How much walking can promote fat burning?

In a recent randomized controlled trial, walking 5,000 or more steps in a day was shown to increase fat oxidation compared to walking only 2,000 steps, and walking 10,000 steps during a single day improved the metabolic response to a high-fat pizza meal!

The 10,000 Steps Concept

The concept of 10,000 steps as a public health recommendation originated from a Japanese marketing campaign for a pedometer – a campaign that at first did not have strong evidence-based support. However, various studies have since suggested the benefits of achieving daily step counts, even below the 10,000 mark, in reducing the risk of cardiovascular disease and cancer, as well as a proven simple and accessible form of physical activity. But what is the optimal dose of walking for health benefits, really?

The Recent Study

An October 2023 published study monitored walking of 11 young adults – six men and five women – with an average age of 30, without any known health conditions. On average, participants took approximately 7,700 steps per day. Researchers looked to study the effect of daily step count on postmeal metabolism in response to a high fat meal.

The study was a randomized controlled crossover study – meaning the participants go through the study conditions in random order, acting as their own controls (the gold standard for scientific research studies). In this study, they had four conditions, separated by a three to 10-day washout period. All periods involved tracking their steps, as well as eating a frozen pizza containing 960 calories, with 36% carbohydrates and 48% fat – what researchers called a “high-fat mixed meal.”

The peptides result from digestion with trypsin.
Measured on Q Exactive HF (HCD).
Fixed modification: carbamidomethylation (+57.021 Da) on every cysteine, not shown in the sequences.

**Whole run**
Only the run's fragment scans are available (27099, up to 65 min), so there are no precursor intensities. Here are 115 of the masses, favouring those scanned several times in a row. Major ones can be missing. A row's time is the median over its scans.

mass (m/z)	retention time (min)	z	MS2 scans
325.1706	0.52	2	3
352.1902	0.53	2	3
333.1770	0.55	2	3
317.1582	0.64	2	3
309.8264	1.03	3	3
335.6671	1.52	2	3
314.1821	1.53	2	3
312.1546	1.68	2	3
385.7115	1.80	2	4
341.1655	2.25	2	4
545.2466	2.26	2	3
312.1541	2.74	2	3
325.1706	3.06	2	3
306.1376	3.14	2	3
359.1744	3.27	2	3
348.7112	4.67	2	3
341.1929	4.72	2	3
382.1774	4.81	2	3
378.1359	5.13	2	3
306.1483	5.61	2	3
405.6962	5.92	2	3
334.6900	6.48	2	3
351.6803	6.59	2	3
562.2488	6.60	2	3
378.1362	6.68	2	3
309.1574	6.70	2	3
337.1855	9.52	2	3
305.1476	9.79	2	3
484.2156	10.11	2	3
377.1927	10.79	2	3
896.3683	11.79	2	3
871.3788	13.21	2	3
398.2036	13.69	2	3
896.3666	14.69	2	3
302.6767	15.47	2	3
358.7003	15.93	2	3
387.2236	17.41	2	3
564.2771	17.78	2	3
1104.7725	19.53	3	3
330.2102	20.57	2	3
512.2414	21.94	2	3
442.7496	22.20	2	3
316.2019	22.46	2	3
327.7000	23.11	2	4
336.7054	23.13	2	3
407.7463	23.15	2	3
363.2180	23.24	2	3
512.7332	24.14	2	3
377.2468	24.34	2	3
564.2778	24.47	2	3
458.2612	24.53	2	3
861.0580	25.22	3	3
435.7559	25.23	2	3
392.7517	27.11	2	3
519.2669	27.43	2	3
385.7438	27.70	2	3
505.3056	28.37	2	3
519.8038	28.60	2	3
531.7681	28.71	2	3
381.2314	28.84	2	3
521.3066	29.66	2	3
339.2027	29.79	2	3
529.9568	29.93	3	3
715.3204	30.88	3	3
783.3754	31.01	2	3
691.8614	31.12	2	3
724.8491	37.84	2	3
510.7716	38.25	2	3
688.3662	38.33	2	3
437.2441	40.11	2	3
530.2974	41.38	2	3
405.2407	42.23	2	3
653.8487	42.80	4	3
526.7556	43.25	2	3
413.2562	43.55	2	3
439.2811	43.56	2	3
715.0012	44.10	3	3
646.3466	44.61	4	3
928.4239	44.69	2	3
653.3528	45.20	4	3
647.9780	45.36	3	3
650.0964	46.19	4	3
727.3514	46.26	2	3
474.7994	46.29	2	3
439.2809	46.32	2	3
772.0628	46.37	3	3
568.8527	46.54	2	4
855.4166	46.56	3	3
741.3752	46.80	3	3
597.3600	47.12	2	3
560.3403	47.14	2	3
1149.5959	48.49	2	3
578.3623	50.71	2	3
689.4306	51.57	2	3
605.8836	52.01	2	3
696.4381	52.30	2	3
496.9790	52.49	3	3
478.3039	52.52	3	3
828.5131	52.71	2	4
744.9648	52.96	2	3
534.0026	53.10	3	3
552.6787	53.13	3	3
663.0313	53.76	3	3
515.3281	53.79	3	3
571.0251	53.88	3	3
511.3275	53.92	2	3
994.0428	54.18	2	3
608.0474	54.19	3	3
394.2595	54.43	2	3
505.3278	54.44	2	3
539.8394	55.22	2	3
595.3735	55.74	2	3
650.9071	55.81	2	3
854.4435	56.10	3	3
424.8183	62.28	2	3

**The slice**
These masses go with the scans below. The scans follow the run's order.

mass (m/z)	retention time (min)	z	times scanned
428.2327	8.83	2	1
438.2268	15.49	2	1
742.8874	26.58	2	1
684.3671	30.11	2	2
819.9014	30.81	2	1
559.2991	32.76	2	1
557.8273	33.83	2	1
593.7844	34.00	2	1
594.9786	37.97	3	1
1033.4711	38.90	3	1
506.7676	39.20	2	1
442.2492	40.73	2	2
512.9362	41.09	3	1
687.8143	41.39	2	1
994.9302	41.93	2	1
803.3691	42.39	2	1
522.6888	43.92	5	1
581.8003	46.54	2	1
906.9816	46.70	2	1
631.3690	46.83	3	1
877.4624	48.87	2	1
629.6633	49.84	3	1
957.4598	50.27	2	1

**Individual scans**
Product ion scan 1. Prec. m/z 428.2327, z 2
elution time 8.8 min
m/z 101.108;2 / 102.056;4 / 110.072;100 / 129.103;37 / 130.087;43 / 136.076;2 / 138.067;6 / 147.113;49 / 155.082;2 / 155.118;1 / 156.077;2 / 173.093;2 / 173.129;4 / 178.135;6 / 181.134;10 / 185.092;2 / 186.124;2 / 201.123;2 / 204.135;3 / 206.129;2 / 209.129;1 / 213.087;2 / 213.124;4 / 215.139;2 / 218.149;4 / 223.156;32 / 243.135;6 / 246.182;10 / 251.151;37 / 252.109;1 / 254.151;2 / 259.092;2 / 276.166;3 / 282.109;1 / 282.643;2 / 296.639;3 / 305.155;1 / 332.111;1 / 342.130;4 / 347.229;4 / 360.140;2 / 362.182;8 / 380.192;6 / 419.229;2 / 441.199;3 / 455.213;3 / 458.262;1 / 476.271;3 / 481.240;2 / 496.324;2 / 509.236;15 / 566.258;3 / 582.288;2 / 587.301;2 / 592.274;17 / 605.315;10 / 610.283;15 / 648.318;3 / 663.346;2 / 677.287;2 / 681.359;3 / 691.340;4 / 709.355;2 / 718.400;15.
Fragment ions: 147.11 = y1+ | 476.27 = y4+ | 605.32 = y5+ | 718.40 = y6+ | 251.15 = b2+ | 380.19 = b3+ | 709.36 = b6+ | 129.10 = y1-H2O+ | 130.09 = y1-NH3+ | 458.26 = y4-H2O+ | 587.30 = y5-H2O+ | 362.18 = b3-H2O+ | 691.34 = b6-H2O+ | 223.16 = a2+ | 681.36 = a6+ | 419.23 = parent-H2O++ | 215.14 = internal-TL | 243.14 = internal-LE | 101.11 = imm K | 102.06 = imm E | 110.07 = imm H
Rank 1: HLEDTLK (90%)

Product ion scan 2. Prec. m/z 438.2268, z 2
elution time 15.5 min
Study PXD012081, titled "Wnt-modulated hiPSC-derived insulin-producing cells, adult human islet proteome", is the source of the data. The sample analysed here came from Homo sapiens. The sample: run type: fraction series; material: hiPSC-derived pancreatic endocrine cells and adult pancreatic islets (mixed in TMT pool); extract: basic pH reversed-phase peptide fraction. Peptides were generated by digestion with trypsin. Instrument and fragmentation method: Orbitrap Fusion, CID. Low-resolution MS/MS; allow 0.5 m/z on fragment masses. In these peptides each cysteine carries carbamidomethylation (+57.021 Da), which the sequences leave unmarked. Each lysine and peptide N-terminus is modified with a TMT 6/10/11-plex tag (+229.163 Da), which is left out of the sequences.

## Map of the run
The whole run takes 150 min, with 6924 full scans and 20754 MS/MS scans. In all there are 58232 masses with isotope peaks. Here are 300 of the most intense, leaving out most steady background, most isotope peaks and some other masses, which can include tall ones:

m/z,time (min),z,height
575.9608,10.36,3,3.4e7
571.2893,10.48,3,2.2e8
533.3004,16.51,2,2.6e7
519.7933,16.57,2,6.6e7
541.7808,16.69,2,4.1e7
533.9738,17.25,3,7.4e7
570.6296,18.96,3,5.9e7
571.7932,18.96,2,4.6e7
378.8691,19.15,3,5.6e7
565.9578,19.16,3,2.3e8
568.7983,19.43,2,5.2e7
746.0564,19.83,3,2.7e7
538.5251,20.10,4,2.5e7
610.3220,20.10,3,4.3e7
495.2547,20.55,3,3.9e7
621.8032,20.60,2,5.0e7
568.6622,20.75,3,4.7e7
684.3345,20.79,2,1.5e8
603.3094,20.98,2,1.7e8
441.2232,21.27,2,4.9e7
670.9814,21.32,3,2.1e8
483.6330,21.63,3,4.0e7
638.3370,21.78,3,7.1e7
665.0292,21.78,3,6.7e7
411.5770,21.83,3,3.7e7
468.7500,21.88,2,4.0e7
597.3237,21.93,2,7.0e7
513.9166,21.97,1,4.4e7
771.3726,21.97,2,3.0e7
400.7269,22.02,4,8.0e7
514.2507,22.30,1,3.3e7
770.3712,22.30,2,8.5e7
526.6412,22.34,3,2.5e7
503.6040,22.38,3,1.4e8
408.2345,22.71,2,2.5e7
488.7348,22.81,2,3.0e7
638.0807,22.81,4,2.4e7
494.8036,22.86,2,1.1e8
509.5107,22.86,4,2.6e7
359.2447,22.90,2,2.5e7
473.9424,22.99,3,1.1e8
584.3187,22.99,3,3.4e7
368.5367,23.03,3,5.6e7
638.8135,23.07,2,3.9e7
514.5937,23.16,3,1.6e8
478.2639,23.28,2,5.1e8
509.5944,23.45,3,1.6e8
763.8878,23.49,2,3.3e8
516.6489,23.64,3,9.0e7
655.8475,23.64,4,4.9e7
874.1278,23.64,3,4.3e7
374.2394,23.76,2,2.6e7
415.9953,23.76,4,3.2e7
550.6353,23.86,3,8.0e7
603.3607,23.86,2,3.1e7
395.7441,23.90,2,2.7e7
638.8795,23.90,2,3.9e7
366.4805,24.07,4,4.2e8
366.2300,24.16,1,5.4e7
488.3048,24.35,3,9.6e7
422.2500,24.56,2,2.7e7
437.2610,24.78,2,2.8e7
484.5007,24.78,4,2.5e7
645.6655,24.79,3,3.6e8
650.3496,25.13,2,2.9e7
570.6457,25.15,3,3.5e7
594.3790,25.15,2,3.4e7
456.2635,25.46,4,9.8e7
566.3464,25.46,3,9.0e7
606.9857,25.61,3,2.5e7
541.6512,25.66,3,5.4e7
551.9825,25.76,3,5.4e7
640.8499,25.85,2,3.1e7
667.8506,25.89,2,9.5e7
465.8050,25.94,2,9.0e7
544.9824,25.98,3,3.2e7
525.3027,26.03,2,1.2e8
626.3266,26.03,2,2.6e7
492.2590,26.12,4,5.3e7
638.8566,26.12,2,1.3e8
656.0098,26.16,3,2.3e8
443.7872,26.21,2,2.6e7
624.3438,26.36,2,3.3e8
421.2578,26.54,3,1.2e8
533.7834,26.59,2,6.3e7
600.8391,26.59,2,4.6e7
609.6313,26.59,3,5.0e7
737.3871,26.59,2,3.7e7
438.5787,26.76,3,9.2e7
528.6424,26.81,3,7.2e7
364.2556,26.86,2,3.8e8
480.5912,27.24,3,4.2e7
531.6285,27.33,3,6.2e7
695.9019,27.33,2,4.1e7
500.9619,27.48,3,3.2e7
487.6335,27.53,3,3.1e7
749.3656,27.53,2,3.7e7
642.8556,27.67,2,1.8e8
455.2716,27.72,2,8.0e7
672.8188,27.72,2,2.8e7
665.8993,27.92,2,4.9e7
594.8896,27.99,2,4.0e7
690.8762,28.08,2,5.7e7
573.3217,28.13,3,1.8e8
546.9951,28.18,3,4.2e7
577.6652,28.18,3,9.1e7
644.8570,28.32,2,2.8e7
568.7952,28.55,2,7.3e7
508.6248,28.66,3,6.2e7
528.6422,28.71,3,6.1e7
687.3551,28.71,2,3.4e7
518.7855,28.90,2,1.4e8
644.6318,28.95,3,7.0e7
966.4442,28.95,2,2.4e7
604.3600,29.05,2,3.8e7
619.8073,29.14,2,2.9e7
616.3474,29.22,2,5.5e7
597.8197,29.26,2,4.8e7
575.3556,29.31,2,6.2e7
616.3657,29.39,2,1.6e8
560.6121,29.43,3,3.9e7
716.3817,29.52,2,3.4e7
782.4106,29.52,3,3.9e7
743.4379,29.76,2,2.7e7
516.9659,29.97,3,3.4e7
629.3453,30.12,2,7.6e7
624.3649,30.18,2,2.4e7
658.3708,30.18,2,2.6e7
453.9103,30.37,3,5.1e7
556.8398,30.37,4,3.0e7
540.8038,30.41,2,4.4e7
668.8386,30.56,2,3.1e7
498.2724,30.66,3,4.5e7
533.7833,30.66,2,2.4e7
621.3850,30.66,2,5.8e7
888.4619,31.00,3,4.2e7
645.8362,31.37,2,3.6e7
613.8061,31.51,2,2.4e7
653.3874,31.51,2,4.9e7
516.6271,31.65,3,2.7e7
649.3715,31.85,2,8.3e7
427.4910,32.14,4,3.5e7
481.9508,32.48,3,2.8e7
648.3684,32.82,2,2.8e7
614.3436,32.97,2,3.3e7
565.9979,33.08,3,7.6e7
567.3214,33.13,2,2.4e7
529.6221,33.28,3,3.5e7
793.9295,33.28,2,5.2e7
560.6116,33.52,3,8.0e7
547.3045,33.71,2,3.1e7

Before each pizza meal, the participants completed either 2,000, 5,000, 10,000 or 15,000 steps. The steps had to be completed in three about-equal sessions throughout the day, taken at about 100 steps per minute. The pizza was then eaten two hours after the final walk.

Before eating the pizza, and every 30 minutes after eating for four hours, blood samples were taken to measure triglycerides, blood glucose, low- and high-density lipoprotein, cholesterol, nonesterified fatty acids (NEFAs), and insulin. One hour after the last walk, researchers also looked at resting energy expenditure, as well as carb and fat oxidation, and hunger and palatability were assessed before and after the participant ate their pizza.

What did they find?

Researchers found that triglyceride levels were lower after the pizza meal when the participant had walked 10,000 steps, as compared to those who walked 2,000 steps. NEFAs were higher in the 15,000-step condition, compared to both the 2,000-steps and – not significantly – compared to the 10,000 steps.

Although energy expenditure, carbohydrate oxidation, and fat oxidation were not different between the step count days, when they looked at male vs female, they found that fat oxidation was greater in the 5,000-step, 10,000-step, and 15,000-step conditions compared to the 2,000-step condition, which was driven by the male subjects.

What does it all mean?

The study seems to support the recommendation of 10,000 steps per day for improving metabolic health, although it remains unclear if more than 10,000 steps really offers more benefits.

The bottomline – adding walking into your daily routine is a great way to boost your metabolic health!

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